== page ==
Sunday, October 21, 2012

Does math need science? Is mathematics discovery or invention?

These are two questions I have been asked lately and I feel they are sort of related to each other, so I will attempt to address them in a single post.  I didn’t really have a well thought out response when one of these discussions was started, but I feel I have formulated a good idea of what’s actually going on.  My professor says my view of math is a lot like that of G.H. Hardy, so I apologize with anyone that heavily disagrees with this and sees things in a different light.  I will try my best to explain why I think my view on mathematics is quite accurate as it interrelates to other subjects and why it is both invention and discovery at the same time.

First off: Does math need science?

I firmly say no and most mathematicians will heartily agree with this assertion.  Does science need math?  I say yes and again many will agree.  It’s this interplay between the disciplines that generates some confusion on the nature of math.  Non-mathematicians, for the most part, seem to view math as an extremely powerful tool for explaining observed phenomena in our world.  I completely agree with this view and I honestly can’t see things being done any other way.  However, does this necessity work the other way?  Certainly, mathematics’ level of abstraction does not require our world, our universe, or anything else physical in nature to define its world.

Most of the tactics used in this discussion deals with the nature of how science proves things versus how mathematics proves things, but I will go with a different tact, because I think it is far more interesting.

In science, scientists spend time doing experiments and gathering data.  Sometimes this data will lead scientists to generalize the data with a mathematical equation.  We see this in physics all the time with things like F = ma.  But does F=ma have anything to say about any mathematical truths?  No, not really.  Please note, I am not saying that scientists can’t prove things in mathematics, this is patently untrue.  Physicists have developed wonderful things in mathematics, but they were not doing physics, they were doing math and these are different techniques.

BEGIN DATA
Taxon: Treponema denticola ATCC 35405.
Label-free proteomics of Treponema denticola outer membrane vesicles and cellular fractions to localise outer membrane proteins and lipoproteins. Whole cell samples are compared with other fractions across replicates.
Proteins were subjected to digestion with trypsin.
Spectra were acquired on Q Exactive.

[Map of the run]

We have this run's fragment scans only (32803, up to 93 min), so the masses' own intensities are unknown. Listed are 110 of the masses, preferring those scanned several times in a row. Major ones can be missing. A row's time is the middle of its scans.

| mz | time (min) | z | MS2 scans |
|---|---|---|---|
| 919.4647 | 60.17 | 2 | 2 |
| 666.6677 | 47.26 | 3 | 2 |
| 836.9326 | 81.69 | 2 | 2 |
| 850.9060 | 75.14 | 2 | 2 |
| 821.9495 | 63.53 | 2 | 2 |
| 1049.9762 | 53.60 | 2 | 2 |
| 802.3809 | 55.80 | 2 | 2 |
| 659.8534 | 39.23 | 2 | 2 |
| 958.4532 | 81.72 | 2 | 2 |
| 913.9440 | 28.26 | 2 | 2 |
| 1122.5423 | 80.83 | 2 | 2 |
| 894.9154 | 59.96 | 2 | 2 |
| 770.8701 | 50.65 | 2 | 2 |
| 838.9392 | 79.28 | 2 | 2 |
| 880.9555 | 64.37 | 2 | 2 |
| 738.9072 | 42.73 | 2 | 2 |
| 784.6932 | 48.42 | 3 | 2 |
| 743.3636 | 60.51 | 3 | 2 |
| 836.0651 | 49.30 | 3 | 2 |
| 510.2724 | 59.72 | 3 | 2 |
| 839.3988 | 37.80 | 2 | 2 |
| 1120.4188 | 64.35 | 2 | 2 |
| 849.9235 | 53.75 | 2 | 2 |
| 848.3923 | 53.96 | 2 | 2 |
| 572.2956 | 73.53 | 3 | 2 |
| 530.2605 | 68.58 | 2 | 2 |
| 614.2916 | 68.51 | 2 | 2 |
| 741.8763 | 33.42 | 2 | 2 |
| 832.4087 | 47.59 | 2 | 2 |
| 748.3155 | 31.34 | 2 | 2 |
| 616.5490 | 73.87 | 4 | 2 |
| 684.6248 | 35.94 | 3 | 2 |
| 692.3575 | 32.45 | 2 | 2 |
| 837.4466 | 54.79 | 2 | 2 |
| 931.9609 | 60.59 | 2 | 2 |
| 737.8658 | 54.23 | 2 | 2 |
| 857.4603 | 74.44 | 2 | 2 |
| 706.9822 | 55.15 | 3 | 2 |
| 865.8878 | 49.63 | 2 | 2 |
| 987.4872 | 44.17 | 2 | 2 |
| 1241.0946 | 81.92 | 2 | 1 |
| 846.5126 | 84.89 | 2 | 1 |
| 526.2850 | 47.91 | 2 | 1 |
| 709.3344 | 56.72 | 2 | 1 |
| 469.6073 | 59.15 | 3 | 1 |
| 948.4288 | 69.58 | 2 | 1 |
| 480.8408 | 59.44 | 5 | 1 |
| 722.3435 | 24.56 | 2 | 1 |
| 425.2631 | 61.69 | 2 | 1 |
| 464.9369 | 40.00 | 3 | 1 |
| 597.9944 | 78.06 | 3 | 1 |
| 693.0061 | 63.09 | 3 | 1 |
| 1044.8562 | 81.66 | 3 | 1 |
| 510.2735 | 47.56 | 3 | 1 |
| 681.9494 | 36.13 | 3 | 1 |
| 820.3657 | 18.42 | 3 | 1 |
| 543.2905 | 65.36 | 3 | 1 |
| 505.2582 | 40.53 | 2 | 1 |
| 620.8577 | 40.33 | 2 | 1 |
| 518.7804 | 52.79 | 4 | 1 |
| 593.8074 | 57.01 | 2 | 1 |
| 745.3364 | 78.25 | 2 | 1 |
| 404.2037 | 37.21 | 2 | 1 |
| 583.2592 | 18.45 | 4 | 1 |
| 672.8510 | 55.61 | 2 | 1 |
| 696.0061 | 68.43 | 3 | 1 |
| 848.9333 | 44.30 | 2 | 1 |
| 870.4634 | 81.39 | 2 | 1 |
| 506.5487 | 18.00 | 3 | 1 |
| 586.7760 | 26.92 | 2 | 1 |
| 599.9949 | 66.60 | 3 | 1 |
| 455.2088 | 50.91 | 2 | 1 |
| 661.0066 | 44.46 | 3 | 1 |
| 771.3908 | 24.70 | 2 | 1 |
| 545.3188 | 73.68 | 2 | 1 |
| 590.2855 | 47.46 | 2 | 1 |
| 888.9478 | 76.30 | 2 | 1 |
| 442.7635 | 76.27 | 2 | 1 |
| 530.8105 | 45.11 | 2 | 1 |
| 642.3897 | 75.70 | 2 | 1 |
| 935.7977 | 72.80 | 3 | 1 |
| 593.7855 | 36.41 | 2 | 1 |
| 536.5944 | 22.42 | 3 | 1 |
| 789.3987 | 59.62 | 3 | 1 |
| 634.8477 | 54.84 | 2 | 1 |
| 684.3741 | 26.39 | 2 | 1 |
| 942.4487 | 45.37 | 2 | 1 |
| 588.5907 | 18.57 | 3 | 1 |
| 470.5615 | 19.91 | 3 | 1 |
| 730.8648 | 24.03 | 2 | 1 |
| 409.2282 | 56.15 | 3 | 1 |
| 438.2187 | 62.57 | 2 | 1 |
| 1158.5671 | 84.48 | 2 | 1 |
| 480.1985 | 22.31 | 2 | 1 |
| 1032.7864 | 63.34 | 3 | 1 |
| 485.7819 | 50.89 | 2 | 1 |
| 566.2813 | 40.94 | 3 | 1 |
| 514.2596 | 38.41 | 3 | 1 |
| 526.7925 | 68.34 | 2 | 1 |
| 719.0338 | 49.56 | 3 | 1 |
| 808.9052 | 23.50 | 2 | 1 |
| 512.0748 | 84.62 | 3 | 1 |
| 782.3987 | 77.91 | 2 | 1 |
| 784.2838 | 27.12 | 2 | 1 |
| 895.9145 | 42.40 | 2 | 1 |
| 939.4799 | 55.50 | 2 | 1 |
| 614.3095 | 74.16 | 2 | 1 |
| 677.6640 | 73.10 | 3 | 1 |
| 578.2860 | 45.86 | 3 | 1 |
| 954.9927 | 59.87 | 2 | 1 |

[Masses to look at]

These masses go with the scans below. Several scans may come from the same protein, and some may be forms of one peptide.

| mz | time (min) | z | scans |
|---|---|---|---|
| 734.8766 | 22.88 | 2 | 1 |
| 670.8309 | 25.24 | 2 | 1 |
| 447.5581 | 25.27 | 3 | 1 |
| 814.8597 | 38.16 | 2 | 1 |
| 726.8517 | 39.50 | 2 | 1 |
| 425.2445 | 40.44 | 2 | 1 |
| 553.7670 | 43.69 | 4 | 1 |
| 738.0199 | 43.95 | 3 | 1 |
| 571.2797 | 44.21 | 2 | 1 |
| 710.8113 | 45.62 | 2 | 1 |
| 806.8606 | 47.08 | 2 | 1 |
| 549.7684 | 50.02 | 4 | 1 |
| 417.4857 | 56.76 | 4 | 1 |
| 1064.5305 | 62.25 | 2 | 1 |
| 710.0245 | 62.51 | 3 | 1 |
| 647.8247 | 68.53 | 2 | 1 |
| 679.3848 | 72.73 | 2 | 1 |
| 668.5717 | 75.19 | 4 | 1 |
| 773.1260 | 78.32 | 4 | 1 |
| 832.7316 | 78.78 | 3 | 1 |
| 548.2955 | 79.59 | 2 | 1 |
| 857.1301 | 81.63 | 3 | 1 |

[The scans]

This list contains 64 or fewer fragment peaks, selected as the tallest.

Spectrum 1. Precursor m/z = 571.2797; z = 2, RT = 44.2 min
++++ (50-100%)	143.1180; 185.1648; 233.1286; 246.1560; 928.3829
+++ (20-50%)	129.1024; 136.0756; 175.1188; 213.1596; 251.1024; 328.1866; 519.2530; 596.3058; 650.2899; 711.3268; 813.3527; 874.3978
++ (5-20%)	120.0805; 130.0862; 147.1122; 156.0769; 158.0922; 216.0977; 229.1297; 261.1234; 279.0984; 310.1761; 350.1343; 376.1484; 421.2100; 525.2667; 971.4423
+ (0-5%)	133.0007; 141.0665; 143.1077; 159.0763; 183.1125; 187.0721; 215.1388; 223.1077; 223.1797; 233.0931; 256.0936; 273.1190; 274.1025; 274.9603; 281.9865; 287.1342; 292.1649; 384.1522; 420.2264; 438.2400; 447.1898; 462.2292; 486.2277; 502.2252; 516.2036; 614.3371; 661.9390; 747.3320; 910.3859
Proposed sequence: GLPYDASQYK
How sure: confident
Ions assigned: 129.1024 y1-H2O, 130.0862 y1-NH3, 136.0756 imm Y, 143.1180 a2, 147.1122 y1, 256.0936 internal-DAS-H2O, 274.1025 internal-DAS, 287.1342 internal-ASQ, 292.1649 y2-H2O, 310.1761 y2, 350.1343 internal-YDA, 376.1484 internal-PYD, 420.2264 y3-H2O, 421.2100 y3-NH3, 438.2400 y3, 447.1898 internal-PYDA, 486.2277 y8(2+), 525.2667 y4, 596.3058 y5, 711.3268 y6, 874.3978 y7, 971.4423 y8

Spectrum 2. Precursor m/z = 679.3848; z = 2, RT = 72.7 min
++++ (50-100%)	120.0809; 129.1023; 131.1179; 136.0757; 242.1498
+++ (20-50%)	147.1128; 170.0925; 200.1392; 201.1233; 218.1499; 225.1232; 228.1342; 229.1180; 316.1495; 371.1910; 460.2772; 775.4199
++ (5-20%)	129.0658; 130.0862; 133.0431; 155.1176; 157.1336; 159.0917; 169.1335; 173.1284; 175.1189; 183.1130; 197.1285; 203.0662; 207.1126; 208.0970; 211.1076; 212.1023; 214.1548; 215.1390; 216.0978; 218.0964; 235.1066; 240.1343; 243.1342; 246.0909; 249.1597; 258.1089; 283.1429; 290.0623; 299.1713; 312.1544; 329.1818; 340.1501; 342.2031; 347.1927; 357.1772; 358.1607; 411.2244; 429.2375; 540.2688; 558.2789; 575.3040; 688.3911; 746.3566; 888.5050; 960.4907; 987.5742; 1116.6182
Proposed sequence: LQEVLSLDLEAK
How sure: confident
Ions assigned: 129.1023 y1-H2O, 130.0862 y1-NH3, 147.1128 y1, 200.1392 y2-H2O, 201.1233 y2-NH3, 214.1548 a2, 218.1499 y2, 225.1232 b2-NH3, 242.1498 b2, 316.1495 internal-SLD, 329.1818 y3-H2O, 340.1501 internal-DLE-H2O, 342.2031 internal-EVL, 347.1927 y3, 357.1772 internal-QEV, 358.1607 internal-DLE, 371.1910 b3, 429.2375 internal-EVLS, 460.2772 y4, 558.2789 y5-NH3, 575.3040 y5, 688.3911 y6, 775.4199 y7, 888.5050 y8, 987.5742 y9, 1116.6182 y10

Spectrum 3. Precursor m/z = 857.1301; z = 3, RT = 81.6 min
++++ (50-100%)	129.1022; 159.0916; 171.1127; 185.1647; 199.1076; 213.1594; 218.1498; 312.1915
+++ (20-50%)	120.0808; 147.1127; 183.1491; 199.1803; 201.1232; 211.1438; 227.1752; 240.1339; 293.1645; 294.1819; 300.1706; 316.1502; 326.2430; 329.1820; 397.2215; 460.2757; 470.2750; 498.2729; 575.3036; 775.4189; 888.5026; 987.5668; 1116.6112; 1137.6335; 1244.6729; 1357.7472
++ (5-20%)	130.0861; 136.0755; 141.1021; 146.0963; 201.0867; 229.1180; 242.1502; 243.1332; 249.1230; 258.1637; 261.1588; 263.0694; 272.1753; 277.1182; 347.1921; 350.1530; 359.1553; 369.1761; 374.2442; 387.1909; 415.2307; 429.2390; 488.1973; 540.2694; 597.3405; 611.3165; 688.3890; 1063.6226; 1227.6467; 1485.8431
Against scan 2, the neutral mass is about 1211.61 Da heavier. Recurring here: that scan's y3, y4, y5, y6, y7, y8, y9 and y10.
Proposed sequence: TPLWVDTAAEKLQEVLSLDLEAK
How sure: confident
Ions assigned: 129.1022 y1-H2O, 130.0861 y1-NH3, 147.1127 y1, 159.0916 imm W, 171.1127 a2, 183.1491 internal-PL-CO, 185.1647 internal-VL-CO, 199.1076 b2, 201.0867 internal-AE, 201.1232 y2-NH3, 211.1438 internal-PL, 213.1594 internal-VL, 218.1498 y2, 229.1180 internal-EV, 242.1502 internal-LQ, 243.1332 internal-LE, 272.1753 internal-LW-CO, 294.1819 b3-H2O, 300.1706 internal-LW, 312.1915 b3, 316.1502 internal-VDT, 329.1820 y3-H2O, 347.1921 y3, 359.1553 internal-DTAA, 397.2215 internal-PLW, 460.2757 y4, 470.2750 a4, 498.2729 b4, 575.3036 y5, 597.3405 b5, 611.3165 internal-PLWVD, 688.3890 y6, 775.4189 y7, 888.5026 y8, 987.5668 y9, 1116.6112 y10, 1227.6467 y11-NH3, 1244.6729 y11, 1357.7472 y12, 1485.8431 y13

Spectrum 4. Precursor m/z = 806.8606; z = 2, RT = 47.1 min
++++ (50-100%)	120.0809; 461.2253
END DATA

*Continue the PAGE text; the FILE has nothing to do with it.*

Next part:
Here’s the real crux of the problem, scientists do not get to choose their world.  Reality is what it is whether they want it to be that or not.  They do experiments to see what they can find out about the universe.  Sometimes this requires the creation of a mathematical model that helps explain a phenomenon.  This is surely invention on the part of the scientists and they are using rules of mathematics as a tool to delve deeper into this creation they have made.  However, any truths they claim to find about reality by doing math will obligate them to do an experiment to verify it.  If the experiment does not confirm the mathematics, then their mathematical model is simply not the right one.  That is all, so they move on and choose a better one.  This is how science tends to trudge along.

Second: Is mathematics invention or discovery?

It is both!

Mathematics is entirely different.  In mathematics we choose our world and we have no choice over the results.  Mathematics always begins with laying out definitions; this is the piece that is pure creation.  However, we then see what logical implications the definitions behoove us to make; this is why it feels like discovery when a new Theorem is “discovered”.

For example, if we set up an ordered algebraic field for the Real Numbers, then we further come up with definitions for surpemums and infimums… the Mean Value Theorem will result!  As long as all of the conditions exist this theorem is true and it isn’t just true it is an absolute truth.  You are guaranteed this as a result of the definitions.

Science clearly never works this way.  They always have “here is the universe, here is the earth in the universe” etc, these are the givens they must work with and now it is up to them to construct mathematics to help explain what they observe.  The other wrench in this is that there is also some percent error, so things are never absolutely true.  They may be very close, with 99.995% certainty, but there is always a degree of uncertainty.  Furthermore generally accepted ideas in science can be overturned if some other fact presents itself, or some experiment shows it to be false.  Mathematics does not need to worry about this.  Once a theorem is proven there is nothing that can ever come along to show the theorem is false.